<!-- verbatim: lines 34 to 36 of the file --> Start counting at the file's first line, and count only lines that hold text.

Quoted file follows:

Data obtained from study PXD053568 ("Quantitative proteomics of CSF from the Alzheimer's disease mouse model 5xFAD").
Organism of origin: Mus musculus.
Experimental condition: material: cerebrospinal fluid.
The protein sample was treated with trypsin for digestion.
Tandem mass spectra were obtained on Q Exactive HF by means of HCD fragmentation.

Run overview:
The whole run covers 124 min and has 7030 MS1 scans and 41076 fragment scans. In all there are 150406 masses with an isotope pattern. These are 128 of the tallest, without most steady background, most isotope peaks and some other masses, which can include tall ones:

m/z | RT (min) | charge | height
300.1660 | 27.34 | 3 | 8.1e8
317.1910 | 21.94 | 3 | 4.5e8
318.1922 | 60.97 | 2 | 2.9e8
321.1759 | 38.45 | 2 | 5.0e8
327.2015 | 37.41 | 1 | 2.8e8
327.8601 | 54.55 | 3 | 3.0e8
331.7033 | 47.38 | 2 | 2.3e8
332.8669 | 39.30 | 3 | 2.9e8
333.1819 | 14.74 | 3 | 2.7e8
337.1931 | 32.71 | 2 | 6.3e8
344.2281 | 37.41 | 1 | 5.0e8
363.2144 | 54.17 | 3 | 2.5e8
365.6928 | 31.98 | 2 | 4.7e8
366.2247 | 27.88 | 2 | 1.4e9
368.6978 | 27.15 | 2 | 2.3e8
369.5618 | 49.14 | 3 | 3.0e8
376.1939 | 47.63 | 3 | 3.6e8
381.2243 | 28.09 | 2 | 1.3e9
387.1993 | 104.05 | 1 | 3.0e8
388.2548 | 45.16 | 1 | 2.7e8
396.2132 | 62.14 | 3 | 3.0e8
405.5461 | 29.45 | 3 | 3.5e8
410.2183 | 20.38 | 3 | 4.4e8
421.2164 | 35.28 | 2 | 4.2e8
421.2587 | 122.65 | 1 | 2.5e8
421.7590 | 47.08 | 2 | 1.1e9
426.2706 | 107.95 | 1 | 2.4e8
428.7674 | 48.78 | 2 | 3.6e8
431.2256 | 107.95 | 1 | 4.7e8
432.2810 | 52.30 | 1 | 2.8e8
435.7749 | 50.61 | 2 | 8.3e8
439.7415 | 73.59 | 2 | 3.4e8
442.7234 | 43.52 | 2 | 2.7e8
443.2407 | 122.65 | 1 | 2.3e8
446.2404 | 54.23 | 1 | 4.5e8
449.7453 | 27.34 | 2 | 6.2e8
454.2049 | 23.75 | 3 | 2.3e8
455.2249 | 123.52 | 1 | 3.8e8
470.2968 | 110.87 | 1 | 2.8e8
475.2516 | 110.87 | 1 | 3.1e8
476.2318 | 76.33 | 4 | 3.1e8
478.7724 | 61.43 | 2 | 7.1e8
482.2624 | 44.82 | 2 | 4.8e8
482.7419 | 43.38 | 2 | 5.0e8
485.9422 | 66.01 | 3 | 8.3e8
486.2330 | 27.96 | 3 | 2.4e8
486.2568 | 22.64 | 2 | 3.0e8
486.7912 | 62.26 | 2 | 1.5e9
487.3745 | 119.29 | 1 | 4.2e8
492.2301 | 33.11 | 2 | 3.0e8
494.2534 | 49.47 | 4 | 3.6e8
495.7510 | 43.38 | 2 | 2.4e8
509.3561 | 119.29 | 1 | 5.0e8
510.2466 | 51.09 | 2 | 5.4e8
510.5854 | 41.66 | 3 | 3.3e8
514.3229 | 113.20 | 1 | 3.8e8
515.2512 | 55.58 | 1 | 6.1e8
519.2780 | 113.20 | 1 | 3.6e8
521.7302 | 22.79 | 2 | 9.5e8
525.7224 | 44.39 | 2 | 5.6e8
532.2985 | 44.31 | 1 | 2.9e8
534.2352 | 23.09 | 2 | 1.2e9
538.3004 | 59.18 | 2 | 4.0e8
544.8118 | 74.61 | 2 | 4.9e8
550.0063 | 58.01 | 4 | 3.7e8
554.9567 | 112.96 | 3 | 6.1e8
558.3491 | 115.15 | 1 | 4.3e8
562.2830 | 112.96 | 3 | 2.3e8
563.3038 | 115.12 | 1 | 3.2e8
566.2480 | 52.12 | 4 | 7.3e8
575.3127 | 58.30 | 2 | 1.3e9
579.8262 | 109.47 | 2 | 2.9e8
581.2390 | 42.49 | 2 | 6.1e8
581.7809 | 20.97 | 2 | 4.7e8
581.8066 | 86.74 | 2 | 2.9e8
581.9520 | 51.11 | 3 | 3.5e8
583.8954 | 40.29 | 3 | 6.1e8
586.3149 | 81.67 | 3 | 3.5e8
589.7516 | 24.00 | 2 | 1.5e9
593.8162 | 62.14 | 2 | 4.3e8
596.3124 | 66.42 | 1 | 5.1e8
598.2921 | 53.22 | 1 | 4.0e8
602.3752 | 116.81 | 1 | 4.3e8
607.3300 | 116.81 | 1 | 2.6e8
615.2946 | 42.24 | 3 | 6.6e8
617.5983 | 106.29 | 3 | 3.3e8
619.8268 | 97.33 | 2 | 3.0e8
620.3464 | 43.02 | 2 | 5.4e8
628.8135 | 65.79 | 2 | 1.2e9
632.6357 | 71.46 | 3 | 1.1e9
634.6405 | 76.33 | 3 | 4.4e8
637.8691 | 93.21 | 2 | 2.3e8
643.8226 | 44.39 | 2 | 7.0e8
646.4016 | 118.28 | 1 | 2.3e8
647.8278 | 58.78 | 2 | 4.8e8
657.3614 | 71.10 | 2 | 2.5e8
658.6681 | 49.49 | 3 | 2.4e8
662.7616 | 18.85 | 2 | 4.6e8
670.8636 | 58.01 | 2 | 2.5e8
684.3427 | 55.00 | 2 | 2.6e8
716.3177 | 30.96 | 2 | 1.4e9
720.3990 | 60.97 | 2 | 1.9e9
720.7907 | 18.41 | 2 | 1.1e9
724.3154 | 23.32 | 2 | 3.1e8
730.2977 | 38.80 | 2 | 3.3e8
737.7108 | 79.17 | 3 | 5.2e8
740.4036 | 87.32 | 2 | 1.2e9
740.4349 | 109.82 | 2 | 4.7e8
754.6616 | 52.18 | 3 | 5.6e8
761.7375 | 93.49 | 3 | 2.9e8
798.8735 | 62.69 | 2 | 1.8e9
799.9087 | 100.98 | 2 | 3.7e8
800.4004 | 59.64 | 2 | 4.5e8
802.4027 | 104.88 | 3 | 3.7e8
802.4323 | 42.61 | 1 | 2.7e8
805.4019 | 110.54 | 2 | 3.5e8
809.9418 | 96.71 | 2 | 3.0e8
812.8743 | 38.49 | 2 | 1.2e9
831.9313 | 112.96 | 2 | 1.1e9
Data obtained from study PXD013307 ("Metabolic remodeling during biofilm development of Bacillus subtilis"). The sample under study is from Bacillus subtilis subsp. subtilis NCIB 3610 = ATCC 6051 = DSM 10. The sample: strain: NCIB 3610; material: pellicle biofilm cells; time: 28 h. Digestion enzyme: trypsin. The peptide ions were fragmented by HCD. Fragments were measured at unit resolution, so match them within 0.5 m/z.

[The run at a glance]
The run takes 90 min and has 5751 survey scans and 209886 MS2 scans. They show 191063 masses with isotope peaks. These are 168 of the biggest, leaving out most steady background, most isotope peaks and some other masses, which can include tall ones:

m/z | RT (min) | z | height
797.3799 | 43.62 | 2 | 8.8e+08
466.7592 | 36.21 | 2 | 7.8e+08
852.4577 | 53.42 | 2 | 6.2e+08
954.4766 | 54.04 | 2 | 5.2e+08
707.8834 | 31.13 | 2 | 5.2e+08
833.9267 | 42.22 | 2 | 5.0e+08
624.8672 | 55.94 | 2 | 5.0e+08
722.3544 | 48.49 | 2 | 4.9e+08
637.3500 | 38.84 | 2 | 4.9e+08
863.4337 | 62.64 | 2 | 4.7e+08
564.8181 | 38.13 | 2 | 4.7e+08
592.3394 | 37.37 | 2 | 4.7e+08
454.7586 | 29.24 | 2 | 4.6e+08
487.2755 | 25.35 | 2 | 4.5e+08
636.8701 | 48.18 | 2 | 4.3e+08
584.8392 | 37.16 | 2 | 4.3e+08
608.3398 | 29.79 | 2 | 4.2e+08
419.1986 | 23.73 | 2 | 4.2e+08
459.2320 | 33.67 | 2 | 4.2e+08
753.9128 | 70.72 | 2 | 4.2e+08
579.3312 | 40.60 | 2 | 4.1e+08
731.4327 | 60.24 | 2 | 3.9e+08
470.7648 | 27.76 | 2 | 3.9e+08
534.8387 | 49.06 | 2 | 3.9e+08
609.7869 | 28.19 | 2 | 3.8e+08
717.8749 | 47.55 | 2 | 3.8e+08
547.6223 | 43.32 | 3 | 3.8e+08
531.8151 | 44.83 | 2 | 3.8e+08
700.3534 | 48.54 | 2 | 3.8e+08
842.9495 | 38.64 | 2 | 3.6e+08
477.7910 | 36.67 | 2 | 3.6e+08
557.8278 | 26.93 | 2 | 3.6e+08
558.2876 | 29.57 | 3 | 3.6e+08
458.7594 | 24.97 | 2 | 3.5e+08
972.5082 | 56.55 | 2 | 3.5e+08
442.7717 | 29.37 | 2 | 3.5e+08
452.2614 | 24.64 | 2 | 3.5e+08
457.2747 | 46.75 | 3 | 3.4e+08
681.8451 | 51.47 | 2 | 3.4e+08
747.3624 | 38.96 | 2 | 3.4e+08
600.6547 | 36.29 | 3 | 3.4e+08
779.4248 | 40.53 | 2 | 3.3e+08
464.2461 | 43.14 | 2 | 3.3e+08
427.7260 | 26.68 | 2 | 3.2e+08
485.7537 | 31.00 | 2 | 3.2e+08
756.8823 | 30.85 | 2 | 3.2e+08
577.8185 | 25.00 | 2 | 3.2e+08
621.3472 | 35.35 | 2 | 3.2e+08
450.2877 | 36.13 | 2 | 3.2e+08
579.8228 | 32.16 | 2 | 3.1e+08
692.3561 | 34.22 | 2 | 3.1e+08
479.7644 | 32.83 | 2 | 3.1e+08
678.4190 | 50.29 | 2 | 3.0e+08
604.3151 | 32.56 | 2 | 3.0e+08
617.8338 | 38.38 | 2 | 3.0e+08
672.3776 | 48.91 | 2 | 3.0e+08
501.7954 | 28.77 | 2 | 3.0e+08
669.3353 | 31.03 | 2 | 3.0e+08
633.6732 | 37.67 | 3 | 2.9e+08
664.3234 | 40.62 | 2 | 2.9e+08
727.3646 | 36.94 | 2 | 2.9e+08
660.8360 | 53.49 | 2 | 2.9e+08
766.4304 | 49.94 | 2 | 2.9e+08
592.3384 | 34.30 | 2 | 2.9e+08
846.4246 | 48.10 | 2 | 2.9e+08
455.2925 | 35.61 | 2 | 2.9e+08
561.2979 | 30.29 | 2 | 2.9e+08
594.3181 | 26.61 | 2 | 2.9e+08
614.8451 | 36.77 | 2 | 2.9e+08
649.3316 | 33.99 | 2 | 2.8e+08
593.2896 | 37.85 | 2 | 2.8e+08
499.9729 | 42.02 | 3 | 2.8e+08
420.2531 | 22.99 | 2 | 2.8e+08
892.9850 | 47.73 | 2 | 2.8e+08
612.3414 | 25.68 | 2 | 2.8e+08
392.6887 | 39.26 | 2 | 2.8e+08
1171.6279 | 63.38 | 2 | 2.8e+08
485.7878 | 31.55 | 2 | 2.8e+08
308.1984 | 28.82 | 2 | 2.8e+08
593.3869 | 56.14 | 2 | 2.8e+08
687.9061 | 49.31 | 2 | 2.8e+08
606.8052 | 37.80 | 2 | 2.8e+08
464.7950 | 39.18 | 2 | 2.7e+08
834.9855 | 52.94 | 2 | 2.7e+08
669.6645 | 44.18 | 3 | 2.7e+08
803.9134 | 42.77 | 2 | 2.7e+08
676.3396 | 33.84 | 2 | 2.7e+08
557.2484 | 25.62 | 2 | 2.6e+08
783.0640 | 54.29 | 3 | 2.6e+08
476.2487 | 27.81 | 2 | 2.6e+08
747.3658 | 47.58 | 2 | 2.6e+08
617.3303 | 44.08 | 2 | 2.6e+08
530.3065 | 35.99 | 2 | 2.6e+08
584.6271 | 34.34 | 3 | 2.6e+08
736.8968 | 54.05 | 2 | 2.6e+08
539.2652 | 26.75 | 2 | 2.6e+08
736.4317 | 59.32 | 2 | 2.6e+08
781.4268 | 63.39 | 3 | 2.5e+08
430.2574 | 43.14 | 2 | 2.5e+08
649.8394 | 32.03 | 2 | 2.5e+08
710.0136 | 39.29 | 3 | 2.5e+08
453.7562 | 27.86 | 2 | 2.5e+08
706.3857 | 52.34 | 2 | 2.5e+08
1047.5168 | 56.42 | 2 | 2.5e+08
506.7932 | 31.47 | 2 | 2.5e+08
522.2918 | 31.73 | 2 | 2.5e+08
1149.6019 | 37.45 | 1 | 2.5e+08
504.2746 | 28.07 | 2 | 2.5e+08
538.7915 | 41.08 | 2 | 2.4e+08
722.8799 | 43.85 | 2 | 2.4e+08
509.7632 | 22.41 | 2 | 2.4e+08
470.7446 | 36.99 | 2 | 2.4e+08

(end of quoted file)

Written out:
421.7590 | 47.08 | 2 | 1.1e9
426.2706 | 107.95 | 1 | 2.4e8
428.7674 | 48.78 | 2 | 3.6e8